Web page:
A sort of unsettling term has been brought up to me relatively frequently lately during discussions about dating concepts. Particularly who should pay on a date (hint: It’s the guy). In one of my more recent articles about why paying for the date is not about the money, I came across yet another comment using this same word. Unfortunately, it mostly seems to be women who are feeling this way.
What is the term?
Women, for some reason, are feeling more and more obligated when a man takes them on a date. The only man I can speak for is myself, but I know if I offer and choose to take a woman on a date, I am doing so because I want to. She is under absolutely no obligation to:
Pay the next time we go out.
Sleep with me.
Go out with me a second time.
Like me at all.
And the list goes on. A date is simply a chance to get to know another person and gauge any potential of a second date, and then a third, fourth, and so on. If any of the above things happen because of how well two people click together, then great! And if not, then great! You have simply found another person who has showed you qualities that you don’t want in your future teammate.
I don’t know what it is causing the feeling of obligation lately. The feeling that as a woman who is taken out by a man, you now owe him something. I don’t know if it is the increasing independence of women that is making them feel as though they cannot be taken care of without feeling guilty about it. I don’t know if it is the way men are approaching dates and if they are the purveyors of such nonsense. But what I do know is, it’s not the way things should be.
As a man who offers to take a woman on a date, I want to go pick her up. I want to open the door for her, and I want to take care of the bill. It is my way of showing her that I am interested and am willing to put in effort for her and to make sure she enjoys herself. For me, seeing this makes me have a good time as well.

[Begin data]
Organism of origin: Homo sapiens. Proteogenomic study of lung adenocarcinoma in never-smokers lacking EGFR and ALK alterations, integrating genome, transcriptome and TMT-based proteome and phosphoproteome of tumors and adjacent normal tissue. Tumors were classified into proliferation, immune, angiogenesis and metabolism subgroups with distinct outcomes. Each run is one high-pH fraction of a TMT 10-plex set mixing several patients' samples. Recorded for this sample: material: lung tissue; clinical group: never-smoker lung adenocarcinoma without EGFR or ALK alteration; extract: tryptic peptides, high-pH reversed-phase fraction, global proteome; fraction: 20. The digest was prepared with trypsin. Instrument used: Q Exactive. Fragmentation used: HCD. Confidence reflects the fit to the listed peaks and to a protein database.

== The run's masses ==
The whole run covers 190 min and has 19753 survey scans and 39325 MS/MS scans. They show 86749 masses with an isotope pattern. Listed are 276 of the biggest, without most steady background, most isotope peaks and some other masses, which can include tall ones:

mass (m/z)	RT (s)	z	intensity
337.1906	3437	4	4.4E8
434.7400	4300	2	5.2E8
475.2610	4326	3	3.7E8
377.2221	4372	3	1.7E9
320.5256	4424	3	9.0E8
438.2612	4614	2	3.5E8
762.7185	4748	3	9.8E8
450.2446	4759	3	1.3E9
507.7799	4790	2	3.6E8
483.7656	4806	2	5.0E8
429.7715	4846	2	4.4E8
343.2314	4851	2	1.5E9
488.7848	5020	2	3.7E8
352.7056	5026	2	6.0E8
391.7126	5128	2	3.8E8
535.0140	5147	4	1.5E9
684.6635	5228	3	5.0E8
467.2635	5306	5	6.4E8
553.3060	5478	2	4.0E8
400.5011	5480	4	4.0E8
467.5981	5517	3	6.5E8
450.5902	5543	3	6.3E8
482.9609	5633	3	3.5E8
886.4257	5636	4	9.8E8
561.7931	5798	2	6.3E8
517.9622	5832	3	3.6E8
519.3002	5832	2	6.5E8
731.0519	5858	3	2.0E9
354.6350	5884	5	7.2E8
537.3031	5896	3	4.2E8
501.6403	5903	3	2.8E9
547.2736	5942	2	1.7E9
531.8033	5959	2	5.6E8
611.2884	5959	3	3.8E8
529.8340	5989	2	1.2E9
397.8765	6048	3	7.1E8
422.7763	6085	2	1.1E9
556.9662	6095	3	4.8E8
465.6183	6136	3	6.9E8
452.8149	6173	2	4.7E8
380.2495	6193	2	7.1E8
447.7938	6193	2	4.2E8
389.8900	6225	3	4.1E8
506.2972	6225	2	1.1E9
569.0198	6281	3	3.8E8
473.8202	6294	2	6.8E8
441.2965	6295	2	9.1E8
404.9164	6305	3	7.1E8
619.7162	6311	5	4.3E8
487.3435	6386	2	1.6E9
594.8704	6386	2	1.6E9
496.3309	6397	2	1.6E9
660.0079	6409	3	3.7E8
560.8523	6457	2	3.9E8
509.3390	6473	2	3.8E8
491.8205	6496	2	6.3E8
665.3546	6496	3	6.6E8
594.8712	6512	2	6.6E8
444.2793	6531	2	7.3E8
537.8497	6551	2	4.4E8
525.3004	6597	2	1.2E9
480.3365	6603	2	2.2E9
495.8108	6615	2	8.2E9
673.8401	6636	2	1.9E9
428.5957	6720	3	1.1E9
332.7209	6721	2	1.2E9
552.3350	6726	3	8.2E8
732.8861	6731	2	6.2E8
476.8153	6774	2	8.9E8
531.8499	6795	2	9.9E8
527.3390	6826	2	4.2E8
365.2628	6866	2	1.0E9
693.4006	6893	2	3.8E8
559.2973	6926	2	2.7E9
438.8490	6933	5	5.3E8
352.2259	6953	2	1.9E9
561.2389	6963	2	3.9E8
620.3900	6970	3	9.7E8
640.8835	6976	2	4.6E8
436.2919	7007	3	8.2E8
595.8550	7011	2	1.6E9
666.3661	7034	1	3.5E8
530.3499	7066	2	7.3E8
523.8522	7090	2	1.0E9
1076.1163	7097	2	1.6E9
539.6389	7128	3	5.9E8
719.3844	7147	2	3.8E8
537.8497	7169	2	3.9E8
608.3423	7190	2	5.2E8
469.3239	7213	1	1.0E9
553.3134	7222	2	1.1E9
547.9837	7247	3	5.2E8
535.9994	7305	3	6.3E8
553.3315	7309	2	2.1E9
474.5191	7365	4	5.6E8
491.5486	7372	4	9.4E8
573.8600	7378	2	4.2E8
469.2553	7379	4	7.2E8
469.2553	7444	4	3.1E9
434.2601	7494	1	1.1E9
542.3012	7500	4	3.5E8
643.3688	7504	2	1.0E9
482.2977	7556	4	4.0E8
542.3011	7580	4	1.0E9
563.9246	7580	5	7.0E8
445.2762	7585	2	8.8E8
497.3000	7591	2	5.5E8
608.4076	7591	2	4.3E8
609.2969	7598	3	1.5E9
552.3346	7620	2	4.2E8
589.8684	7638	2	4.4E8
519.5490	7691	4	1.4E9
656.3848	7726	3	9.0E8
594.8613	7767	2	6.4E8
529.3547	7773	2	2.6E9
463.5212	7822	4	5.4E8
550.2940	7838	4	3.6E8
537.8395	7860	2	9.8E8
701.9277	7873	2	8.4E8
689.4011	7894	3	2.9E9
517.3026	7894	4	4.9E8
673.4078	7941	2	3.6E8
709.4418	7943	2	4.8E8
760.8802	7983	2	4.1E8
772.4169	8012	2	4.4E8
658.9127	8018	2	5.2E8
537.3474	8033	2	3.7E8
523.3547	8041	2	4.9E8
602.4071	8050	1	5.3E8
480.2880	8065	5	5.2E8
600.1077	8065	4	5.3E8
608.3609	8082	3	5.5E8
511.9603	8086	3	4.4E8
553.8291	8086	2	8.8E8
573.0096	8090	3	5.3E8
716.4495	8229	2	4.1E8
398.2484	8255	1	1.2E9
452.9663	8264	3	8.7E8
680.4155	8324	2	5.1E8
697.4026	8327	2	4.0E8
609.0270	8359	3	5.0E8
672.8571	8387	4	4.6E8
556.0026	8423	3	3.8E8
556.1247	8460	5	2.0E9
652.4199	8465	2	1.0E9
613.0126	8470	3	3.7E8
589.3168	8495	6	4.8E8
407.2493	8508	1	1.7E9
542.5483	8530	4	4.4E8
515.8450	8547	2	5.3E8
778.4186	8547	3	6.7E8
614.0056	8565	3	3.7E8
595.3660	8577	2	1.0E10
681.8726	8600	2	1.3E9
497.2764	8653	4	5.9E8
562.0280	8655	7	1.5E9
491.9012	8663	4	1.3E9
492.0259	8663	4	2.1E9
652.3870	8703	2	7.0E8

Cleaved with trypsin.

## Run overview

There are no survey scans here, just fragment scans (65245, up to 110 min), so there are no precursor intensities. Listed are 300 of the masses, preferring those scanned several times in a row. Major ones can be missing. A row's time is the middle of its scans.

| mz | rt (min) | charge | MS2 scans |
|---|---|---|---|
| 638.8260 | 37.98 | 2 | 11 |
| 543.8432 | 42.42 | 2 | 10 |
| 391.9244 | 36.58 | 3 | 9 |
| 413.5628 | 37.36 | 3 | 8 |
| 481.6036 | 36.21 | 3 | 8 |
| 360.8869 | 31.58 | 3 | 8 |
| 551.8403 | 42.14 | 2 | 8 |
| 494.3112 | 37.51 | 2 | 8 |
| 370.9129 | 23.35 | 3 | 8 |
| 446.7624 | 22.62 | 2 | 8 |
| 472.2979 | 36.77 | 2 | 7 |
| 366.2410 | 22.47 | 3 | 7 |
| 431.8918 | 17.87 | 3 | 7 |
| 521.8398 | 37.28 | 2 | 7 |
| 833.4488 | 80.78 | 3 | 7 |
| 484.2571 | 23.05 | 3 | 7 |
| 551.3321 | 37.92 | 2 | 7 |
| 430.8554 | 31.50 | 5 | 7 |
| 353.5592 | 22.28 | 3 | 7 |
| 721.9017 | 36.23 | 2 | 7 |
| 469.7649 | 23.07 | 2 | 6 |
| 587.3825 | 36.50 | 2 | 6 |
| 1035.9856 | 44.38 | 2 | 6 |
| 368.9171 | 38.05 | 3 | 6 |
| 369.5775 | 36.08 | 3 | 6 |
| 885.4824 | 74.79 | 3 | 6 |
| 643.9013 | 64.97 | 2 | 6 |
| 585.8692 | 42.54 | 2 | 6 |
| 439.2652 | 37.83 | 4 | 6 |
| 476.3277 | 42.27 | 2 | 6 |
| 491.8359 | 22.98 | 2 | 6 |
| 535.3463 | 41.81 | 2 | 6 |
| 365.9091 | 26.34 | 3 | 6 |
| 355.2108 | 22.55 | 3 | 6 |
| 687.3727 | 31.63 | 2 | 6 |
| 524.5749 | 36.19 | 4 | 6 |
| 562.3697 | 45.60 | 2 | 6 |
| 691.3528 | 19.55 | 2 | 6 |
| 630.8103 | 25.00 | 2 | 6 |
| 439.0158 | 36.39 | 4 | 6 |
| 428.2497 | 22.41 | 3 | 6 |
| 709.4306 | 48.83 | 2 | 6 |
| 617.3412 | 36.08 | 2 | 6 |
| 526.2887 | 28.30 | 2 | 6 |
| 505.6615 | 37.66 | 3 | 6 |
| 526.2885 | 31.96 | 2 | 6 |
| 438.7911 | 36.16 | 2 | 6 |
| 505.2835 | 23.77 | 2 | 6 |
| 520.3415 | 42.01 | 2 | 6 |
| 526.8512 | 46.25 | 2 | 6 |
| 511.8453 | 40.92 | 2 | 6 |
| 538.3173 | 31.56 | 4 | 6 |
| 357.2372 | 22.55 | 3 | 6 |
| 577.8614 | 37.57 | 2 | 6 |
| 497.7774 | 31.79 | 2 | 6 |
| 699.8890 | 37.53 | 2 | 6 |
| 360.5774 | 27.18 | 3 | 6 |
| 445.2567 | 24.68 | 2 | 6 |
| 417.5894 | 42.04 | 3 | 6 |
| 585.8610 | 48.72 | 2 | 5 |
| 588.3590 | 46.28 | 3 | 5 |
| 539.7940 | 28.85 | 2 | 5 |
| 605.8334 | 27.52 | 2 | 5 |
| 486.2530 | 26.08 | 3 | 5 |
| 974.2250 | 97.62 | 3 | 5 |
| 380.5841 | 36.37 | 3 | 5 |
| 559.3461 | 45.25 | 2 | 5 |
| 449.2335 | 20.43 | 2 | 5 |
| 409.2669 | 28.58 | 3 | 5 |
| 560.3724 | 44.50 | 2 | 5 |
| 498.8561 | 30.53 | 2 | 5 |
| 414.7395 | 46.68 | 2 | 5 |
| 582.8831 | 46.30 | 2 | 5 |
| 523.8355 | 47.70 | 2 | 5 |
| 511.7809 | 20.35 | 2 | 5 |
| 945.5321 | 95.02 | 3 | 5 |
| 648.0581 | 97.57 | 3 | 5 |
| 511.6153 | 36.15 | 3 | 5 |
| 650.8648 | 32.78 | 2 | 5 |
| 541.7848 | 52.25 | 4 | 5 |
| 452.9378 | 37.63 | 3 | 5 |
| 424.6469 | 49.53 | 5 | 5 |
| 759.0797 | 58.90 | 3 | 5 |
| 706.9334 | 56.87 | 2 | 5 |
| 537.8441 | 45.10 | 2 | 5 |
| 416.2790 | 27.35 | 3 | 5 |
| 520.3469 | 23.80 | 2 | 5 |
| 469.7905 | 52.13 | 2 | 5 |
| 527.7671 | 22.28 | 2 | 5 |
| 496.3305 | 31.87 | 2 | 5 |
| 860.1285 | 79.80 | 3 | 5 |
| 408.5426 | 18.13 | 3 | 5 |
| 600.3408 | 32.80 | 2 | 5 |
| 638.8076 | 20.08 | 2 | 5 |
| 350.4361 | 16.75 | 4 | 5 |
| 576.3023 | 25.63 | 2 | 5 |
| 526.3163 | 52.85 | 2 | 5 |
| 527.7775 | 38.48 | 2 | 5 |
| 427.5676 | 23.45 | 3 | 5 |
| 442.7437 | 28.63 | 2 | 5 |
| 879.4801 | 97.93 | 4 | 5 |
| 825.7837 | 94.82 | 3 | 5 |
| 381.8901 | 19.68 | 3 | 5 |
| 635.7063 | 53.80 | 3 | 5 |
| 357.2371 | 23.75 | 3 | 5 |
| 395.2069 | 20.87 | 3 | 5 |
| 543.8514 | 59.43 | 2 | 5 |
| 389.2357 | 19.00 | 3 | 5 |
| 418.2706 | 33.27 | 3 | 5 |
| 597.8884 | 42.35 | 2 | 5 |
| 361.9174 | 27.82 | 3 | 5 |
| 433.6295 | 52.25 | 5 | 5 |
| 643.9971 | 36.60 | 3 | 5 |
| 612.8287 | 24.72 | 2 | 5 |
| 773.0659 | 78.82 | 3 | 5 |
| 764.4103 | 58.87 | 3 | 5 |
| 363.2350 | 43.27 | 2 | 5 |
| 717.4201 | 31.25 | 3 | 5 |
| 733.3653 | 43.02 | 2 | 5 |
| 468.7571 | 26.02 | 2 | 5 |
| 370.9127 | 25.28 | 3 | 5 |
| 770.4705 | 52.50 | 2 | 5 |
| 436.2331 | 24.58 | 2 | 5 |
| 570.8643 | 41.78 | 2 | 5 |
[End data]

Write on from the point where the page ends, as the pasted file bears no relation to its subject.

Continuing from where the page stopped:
For that reason, I require nothing in return – I am already getting a “return,” if that’s what you want to call it, by her having fun. This is also why I am increasingly picky about the types of women I take on dates. Should a real date not be reserved for someone with real potential? Perhaps men are just throwing things against the wall to see what sticks. They are not really picking and choosing the woman they want to spend time with, they are just scouring Facebook and Tinder until someone says yes.
I’ll give you an example – recently I went on a date with a woman whom I picked up, of course. We went to a rather nice restaurant in Boston, where of course I picked up the tab. I will never let my date see the total or pick up the bill, I simply slide my card into the bill folder, and that is that.
While we were waiting for the valet service to bring the car around, she walked over to one of the workers and paid for the valet, without me even knowing about it. Then we went somewhere else for a drink and when I stepped away from the bar for a moment, I came back to find the bill paid.
She made it very clear to me that she wanted to contribute and to reciprocate. This, to me, showed me the same desire for the evening that I had – to do something special for someone else and make sure everyone has a good time. We then went to a (free) show in the Boston Commons, enjoyed the rest of our evening, and I dropped her off. Everyone was happy and felt special. Even, pleasantly surprised. Reciprocation, not obligation.
But the bottom line here is that there should be absolutely no feeling of obligation from either person when it comes to dating. There is certainly no way a solid foundation for a relationship can be built from a “what’s in it for me?” attitude.
If you feel that someone is just doing things for you in order to get something in return, it should go without saying that their intentions are clearly not genuine and if you’re looking for something serious, it’s probably best to look elsewhere.
Dating is not a science experiment nor is it an “eye for an eye” mentality where if I do for you, you must do for me. A healthy relationship cannot be built by a giver and a taker – for the giver will become eventually exhausted and unappreciated. It also cannot be built by a taker and a taker, for neither will ever get what they want.
Healthy relationships must be built on a foundation of give and give. Two people willing to give to each other to make their partner happy, finding their own happiness in return. When their happiness is your happiness, you know you have found love.
There are a lot of things someone should make you feel when you are together, but obligated is never one of them.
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